Footballer Emiliano Sala died instantly from 'head and trunk injuries' and was 'deeply unconscious' when the plane he was in crashed after breaking up mid-air, a jury has concluded.
Sala, 28, was on board the Piper Malibu flying from Nantes to Cardiff on the evening of 21 January 2019 when it crashed in the English Channel close to Guernsey.
Pilot David Ibbotson, 59, was also killed and his body has never been found.
An inquest jury at Bournemouth Town Hall has found the Argentinian striker died from head and chest injuries but was already deeply unconscious before the crash.
They added this is likely from him being poisoned by fumes from the plane's faulty exhaust system.
The jury returned a lengthy conclusion after deliberating for nearly two days.
"Emiliano Sala died as a consequence of injuries sustained in an aircraft crash where the flight was operated as a commercial flight without the required authorisation, certifications or permissions being in place.
At approximately 8.16pm the aircraft disappeared from radar and Emiliano was recovered from the wreckage on the seabed on 6 February 2019.
Emiliano died instantly from fatal head and trunk injuries due to high energy aircraft crash. It is likely Emiliano was deeply unconscious due to carbon monoxide poisoning at the time of the accident."
During the month-long inquest hearing at Bournemouth Town Hall , pathologist Dr Basil Purdue said Sala had been overcome by "severe poisoning" and would have been "deeply unconscious" prior to the single-engine plane crashing.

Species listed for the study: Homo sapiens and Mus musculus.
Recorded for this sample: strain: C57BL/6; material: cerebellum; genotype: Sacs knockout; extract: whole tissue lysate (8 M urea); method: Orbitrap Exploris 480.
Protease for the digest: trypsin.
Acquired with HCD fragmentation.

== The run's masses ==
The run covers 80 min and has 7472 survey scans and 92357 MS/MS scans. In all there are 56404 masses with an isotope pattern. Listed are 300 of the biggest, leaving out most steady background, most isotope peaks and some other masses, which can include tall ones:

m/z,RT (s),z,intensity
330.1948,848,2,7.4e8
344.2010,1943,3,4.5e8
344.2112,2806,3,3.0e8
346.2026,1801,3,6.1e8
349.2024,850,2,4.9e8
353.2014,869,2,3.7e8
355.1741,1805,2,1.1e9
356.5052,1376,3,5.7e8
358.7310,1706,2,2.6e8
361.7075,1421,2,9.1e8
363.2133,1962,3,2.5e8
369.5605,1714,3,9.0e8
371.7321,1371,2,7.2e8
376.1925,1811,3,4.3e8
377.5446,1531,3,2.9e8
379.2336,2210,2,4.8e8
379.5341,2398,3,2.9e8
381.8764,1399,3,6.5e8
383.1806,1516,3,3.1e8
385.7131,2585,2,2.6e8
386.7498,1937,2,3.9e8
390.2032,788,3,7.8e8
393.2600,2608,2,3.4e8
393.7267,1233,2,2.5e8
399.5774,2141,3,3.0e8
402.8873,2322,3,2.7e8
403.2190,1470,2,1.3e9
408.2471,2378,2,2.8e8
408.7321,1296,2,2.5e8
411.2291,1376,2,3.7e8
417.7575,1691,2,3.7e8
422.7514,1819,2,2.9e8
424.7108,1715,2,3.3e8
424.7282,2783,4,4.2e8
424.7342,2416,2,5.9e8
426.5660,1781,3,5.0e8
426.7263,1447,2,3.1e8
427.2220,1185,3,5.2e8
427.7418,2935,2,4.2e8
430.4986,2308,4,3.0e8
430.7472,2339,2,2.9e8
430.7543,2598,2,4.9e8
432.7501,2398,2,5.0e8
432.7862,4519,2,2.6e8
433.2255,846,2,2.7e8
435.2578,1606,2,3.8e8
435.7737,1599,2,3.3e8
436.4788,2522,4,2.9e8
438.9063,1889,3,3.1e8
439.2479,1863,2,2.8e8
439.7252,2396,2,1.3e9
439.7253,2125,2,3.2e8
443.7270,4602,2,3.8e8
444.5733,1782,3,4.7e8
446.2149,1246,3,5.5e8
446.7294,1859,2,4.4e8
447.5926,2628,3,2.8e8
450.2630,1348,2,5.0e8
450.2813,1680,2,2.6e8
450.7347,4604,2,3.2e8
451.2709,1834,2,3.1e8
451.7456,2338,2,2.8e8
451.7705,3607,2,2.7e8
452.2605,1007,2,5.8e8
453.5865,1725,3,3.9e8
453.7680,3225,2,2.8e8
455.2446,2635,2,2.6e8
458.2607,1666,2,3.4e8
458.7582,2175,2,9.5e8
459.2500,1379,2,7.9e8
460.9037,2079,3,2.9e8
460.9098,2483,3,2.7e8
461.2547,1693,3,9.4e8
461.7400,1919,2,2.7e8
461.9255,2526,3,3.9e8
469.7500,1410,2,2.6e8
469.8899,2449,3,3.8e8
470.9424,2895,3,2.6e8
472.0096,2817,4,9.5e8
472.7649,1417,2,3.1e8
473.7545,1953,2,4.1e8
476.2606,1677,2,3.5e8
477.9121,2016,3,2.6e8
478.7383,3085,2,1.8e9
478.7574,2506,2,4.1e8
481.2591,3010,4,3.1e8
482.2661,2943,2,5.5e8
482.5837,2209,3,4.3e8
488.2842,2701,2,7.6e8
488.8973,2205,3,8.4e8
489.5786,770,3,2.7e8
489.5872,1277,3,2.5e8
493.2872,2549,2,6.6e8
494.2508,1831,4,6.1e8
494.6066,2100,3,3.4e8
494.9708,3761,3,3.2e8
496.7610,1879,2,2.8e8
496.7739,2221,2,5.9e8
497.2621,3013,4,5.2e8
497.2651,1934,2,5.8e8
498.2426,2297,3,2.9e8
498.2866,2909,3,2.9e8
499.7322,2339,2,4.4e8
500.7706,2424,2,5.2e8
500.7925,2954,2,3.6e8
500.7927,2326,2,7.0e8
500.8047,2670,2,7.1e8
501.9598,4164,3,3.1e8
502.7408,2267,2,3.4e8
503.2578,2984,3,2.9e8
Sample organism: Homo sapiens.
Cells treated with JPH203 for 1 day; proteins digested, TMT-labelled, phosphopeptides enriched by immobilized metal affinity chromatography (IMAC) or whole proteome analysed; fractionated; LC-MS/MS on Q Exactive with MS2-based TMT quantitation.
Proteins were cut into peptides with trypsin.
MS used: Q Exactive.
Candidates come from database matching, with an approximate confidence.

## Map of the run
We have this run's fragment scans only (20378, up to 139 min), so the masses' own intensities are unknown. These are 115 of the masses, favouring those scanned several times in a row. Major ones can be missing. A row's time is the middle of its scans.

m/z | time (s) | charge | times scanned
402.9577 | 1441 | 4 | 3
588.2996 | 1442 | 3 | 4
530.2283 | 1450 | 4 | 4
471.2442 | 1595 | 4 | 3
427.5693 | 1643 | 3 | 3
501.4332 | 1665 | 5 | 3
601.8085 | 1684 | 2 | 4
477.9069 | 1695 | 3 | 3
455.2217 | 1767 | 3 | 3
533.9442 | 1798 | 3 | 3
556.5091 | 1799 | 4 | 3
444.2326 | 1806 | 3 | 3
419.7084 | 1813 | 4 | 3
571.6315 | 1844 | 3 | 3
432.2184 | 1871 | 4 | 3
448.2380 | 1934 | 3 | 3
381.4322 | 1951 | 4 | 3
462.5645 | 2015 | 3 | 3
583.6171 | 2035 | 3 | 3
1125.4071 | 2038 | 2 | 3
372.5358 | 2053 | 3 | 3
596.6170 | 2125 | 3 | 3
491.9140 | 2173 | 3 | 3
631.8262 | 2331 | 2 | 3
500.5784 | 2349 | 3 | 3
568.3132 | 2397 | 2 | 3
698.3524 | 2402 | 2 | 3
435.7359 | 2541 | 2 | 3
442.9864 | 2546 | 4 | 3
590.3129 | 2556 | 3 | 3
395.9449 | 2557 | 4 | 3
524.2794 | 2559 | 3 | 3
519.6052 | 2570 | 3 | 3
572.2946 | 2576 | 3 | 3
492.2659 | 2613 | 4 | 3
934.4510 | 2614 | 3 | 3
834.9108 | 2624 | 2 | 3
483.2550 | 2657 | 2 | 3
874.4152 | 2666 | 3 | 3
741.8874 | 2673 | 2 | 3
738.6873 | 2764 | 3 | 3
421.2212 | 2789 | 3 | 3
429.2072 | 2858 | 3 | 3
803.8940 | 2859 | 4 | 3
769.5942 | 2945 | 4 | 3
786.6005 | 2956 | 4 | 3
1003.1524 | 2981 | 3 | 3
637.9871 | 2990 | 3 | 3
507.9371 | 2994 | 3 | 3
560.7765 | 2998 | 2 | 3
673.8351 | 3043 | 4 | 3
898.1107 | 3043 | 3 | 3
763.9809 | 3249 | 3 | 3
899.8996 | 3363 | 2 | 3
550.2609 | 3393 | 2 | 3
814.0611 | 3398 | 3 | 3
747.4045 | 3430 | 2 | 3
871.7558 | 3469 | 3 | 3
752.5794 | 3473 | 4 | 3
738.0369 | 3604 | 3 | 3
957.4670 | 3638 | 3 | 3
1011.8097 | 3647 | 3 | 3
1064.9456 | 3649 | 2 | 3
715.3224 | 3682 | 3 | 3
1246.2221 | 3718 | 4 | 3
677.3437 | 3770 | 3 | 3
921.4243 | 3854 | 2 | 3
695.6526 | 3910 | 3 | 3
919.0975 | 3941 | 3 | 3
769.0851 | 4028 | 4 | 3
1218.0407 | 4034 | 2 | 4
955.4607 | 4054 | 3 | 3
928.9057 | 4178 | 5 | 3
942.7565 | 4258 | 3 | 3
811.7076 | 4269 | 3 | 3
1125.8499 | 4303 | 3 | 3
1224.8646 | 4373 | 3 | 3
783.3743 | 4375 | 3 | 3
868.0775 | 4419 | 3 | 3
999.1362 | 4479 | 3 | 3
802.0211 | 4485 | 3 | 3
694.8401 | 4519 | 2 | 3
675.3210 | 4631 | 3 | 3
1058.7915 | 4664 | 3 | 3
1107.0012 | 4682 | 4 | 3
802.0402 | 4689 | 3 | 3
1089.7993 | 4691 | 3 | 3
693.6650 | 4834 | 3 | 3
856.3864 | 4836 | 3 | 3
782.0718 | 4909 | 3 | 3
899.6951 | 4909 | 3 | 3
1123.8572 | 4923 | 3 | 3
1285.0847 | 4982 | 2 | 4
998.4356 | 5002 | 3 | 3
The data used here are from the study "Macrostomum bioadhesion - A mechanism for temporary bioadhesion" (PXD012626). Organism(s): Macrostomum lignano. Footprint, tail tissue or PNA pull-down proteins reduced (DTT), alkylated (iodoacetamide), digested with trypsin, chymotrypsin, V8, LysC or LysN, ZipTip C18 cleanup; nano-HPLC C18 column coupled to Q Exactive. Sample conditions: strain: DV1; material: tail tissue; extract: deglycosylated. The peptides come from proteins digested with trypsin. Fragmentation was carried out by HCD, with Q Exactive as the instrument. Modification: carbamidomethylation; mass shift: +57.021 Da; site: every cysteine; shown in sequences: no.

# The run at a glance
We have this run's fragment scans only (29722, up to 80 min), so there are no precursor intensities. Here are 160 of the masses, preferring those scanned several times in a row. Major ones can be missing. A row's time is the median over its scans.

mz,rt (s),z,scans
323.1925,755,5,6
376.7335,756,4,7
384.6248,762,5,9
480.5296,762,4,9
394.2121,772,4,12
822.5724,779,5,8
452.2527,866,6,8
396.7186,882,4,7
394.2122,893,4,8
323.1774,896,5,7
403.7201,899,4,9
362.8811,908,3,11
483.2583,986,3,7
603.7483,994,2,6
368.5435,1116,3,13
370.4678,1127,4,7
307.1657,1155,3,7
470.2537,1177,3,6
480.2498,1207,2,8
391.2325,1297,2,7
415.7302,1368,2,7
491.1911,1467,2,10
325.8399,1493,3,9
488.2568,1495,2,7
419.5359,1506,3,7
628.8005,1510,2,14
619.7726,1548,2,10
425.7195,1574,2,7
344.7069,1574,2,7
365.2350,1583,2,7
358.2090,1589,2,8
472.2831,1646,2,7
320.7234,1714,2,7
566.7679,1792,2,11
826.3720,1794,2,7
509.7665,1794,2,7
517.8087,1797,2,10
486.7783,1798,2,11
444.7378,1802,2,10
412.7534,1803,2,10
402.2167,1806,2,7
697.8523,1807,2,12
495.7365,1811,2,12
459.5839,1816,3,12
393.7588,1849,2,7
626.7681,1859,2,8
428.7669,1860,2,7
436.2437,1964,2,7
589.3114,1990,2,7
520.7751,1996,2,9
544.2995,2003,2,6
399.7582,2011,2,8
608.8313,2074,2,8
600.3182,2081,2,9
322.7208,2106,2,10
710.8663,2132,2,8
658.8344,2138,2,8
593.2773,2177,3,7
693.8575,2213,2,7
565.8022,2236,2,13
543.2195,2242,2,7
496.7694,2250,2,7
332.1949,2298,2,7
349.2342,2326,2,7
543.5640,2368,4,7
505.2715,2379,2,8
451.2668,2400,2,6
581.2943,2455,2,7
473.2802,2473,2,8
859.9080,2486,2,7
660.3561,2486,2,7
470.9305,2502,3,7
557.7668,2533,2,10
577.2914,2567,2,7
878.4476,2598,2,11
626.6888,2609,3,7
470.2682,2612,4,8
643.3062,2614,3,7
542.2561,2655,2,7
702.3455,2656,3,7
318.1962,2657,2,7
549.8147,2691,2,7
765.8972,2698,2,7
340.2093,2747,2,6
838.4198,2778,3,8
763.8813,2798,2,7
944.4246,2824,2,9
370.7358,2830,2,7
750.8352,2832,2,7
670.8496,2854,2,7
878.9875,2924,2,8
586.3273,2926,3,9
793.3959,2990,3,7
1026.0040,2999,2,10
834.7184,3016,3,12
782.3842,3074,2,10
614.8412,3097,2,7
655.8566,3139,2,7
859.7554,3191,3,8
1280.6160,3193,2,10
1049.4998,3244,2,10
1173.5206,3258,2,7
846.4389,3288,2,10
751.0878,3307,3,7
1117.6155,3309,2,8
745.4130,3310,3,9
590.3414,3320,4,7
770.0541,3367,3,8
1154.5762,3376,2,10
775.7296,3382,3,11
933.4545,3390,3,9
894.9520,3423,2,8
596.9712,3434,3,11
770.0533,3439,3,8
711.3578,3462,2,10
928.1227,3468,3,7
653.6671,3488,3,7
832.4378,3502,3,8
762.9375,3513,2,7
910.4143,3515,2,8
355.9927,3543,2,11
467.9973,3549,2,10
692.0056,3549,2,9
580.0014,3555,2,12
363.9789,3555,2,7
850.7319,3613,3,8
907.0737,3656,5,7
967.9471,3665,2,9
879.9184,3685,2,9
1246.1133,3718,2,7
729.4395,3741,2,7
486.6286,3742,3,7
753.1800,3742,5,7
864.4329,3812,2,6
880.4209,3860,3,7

Dr Purdue added Sala was still alive at the point of impact and died from severe head and chest injuries.
An engineering expert also said the most likely cause for the build-up of carbon monoxide inside the cabin was from the plane's faulty exhaust system.
Following the verdict, Daniel Machover, of Hickman & Rose solicitors, which represented the Sala family, said:
"This inquest has exposed the complex facts leading to Emiliano's untimely death.
It has shone a bright light on many of the missed opportunities in the worlds of football and aviation to prevent his tragic death.
The family also welcome the coroner's decision to communicate to the relevant authorities her concerns about the safety issues arising from this inquest in order to prevent similar future deaths."
In a statement, Cardiff City FC said: "We are pleased that the truth has been firmly established in a court of law, particularly the facts surrounding the organisation of the illegal flight."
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